Drop Out, Drop Off
A16-YEAR-OLD in Maryland can't vote, buy a beer or join the military. Parental permission is needed to get a driver's license and to marry. Incredibly, though, a 16-year-old needs no permission to drop out of school, a decision of devastating consequence. This is an archaic, even immoral, law that needs to be changed.
Legislation increasing the legal dropout age to 17 was approved by the state Senate and faces an important test this week before a committee in the House of Delegates. It's the furthest the measure has gotten in five years; let's hope delegates now recognize that nothing can justify letting a high school sophomore make a decision that irrevocably shapes his or her life. The dropout age of 16, unfortunately still law in about half the states, is a remnant of a time when young people needed to quit school to help out on the family farm. The recent trend is for states to increase the age. The legal dropout age in Virginia and the District is 18.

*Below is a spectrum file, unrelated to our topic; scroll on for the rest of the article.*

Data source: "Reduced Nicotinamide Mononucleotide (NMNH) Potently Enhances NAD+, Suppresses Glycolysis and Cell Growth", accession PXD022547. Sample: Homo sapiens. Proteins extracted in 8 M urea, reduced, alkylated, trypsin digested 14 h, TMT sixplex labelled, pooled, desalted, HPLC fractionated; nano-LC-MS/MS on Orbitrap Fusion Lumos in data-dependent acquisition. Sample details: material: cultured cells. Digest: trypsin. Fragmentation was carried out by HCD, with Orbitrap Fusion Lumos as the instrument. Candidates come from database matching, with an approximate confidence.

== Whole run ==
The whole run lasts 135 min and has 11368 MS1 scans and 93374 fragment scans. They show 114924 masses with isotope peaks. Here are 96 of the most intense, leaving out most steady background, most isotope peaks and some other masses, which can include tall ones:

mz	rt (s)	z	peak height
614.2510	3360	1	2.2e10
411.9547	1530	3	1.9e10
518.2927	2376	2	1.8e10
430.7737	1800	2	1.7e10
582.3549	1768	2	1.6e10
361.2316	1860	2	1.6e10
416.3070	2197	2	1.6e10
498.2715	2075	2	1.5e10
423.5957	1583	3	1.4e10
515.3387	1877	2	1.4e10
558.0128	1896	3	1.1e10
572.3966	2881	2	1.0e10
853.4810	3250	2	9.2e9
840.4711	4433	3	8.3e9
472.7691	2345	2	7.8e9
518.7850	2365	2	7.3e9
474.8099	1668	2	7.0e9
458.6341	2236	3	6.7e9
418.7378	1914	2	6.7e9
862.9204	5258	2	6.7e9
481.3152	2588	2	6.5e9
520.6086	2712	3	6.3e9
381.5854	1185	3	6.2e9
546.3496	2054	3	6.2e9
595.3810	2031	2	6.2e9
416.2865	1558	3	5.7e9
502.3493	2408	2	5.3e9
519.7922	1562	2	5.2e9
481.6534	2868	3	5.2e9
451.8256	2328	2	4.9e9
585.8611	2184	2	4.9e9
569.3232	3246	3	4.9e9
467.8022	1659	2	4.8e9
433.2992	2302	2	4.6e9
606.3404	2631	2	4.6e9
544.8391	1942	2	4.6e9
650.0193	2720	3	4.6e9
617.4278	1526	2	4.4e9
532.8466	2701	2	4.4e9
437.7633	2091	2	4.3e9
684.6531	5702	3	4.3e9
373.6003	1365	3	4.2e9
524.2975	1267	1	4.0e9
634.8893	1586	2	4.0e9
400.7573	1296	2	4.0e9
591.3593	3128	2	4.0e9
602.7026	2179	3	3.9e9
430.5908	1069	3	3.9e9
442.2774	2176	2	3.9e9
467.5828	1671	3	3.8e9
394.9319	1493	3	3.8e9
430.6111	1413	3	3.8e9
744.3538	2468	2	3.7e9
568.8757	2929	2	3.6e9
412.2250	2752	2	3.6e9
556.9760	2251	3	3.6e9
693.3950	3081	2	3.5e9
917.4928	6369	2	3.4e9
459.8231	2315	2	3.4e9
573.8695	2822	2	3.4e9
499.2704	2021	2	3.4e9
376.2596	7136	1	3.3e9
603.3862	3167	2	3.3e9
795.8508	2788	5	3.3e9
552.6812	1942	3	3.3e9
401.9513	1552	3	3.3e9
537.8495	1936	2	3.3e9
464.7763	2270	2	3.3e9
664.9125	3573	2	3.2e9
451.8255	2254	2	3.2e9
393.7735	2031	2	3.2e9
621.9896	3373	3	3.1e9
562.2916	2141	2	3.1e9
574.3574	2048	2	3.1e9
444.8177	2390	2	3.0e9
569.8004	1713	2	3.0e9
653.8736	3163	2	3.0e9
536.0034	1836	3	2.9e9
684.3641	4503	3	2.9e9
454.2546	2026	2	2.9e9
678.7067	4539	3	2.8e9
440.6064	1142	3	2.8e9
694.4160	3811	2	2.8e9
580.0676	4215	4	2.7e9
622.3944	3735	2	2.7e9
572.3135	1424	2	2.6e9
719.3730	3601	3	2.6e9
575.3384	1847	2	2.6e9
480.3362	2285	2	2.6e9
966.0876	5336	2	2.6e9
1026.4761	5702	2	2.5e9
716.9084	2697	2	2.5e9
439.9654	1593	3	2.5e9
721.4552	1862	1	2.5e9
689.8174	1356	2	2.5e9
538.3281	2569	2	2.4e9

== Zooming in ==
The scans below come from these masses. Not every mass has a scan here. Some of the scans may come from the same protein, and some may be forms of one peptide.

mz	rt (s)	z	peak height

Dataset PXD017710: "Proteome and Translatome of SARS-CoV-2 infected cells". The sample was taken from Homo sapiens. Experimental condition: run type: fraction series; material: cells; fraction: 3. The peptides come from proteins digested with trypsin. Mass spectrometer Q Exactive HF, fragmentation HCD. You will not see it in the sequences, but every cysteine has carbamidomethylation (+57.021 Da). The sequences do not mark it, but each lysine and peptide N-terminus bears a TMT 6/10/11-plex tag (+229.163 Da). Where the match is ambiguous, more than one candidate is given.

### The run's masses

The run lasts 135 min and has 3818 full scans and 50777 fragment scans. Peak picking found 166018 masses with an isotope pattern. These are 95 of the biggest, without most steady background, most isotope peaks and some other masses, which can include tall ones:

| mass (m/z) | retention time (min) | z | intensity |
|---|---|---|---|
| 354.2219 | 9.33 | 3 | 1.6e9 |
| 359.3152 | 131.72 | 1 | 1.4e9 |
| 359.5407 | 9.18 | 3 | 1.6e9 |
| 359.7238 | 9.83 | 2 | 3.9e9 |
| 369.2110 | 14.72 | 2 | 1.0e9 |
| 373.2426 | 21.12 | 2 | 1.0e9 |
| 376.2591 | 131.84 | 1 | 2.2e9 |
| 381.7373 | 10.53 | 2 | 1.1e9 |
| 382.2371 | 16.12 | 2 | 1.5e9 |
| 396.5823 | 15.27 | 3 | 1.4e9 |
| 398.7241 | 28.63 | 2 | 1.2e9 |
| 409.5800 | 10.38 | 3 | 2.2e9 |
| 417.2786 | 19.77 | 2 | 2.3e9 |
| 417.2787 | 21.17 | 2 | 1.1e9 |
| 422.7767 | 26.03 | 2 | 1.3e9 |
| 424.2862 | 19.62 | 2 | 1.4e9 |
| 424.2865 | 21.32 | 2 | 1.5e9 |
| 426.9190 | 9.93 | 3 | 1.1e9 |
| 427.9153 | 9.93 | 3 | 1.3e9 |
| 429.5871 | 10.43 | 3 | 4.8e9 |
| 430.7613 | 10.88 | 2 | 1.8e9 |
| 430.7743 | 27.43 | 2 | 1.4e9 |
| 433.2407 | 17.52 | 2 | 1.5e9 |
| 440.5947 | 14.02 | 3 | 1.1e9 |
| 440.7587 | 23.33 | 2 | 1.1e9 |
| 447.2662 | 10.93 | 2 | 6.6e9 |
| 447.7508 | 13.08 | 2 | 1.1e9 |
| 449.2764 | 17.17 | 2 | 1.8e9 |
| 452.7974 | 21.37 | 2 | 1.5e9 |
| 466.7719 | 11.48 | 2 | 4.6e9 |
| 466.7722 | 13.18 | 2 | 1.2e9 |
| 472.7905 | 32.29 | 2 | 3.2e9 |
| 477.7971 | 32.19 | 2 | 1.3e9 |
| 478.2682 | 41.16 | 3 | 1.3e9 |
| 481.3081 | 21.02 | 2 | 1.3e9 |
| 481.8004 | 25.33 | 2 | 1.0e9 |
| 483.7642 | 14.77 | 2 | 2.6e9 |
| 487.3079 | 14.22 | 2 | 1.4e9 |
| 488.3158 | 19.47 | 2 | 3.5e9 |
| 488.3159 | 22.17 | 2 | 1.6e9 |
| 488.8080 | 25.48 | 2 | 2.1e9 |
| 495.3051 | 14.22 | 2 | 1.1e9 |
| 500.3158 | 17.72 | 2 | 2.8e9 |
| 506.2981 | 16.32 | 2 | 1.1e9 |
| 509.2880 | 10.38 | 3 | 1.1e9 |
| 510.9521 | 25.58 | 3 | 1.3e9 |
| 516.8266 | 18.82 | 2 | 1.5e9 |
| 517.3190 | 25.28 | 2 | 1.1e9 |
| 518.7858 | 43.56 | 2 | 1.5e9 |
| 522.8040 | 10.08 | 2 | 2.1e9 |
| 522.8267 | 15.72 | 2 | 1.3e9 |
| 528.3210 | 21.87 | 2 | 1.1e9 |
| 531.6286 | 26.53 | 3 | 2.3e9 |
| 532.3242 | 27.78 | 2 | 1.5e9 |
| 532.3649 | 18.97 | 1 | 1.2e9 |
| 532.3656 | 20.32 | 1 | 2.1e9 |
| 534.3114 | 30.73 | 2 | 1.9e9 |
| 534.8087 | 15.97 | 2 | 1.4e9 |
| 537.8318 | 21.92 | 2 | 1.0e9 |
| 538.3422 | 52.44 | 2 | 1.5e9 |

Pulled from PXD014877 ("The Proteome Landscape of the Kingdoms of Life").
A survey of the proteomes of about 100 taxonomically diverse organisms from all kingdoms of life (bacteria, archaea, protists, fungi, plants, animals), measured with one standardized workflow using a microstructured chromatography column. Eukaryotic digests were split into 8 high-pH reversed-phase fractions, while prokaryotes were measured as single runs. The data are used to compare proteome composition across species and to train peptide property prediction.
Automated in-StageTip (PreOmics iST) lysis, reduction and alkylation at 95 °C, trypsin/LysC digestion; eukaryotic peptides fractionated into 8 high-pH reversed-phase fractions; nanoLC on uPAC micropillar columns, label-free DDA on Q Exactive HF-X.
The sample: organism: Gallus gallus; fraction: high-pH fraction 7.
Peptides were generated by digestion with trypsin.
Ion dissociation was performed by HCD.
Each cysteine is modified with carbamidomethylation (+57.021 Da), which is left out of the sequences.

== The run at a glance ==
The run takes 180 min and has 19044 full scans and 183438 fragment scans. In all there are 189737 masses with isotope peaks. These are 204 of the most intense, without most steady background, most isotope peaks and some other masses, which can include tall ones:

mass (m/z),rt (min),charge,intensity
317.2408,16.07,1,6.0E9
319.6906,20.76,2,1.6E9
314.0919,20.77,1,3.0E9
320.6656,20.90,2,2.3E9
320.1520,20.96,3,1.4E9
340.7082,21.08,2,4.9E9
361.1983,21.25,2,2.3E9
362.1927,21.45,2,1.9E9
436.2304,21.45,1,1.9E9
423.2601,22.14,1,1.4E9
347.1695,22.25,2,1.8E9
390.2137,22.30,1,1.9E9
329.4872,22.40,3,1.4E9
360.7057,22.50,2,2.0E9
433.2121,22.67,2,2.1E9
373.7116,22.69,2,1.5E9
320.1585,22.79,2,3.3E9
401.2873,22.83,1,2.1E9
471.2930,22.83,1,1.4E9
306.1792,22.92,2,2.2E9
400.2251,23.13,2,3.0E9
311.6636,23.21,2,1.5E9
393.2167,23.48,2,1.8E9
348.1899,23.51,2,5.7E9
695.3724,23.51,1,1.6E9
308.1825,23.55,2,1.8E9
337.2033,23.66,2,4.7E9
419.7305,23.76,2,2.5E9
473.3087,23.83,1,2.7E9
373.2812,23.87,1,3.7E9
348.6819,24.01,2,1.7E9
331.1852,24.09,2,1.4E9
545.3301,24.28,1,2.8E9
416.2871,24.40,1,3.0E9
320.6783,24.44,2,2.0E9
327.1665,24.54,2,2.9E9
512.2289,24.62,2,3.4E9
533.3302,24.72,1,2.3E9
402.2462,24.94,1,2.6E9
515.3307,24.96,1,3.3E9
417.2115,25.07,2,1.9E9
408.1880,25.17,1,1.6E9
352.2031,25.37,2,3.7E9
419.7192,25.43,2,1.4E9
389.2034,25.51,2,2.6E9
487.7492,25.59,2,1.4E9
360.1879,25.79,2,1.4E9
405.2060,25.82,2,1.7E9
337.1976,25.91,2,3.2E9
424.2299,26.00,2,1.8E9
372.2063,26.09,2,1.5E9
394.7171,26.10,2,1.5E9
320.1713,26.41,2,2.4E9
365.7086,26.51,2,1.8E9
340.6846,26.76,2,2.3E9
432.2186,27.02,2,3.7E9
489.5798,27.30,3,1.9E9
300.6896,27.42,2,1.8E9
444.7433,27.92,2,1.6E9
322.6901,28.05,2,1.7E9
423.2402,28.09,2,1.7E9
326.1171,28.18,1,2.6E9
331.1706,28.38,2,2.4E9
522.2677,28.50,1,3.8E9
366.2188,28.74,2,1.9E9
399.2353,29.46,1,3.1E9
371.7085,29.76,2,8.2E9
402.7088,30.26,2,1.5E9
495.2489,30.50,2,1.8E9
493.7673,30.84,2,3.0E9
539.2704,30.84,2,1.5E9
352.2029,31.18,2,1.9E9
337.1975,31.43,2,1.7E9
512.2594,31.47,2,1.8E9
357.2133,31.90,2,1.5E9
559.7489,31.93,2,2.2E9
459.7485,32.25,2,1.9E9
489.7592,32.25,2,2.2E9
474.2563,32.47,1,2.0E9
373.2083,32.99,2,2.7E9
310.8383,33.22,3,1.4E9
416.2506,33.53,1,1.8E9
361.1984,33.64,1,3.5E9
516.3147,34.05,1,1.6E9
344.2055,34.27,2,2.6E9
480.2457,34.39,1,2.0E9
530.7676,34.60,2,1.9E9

Concern about the additional financial costs of trying to keep more students in school is the excuse for much of the opposition in Maryland. Such thinking ignores the state's responsibility to educate children, and it is shortsighted. The money Maryland spends on educating a student -- between $8,000 and $12,000 a year, depending on location -- is a bargain, considering the alternative. High school dropouts are more likely to be unemployed and more likely to commit crimes, and those who do find jobs earn far less than high school graduates.
It's disappointing that the State Board of Education has come out against the measure, largely because the bill doesn't provide other supports to keep children in school. The sponsor of the bill, Sen. Catherine E. Pugh (D-Baltimore), acknowledges that it is not a cure-all. Schools have to better engage students, and parents must play a larger role. There's no question, though, that many students drop out because they can. A report sponsored by the Bill and Melinda Gates Foundation found that "too much freedom" was a key factor cited by students in why they left school. Baltimore City and Prince George's County lead the state in the number of dropouts, and leaders there say raising the age could make a big difference in many lives. Not to do so is to allow what Prince George's Superintendent John E. Deasy has called "a permissible dead end."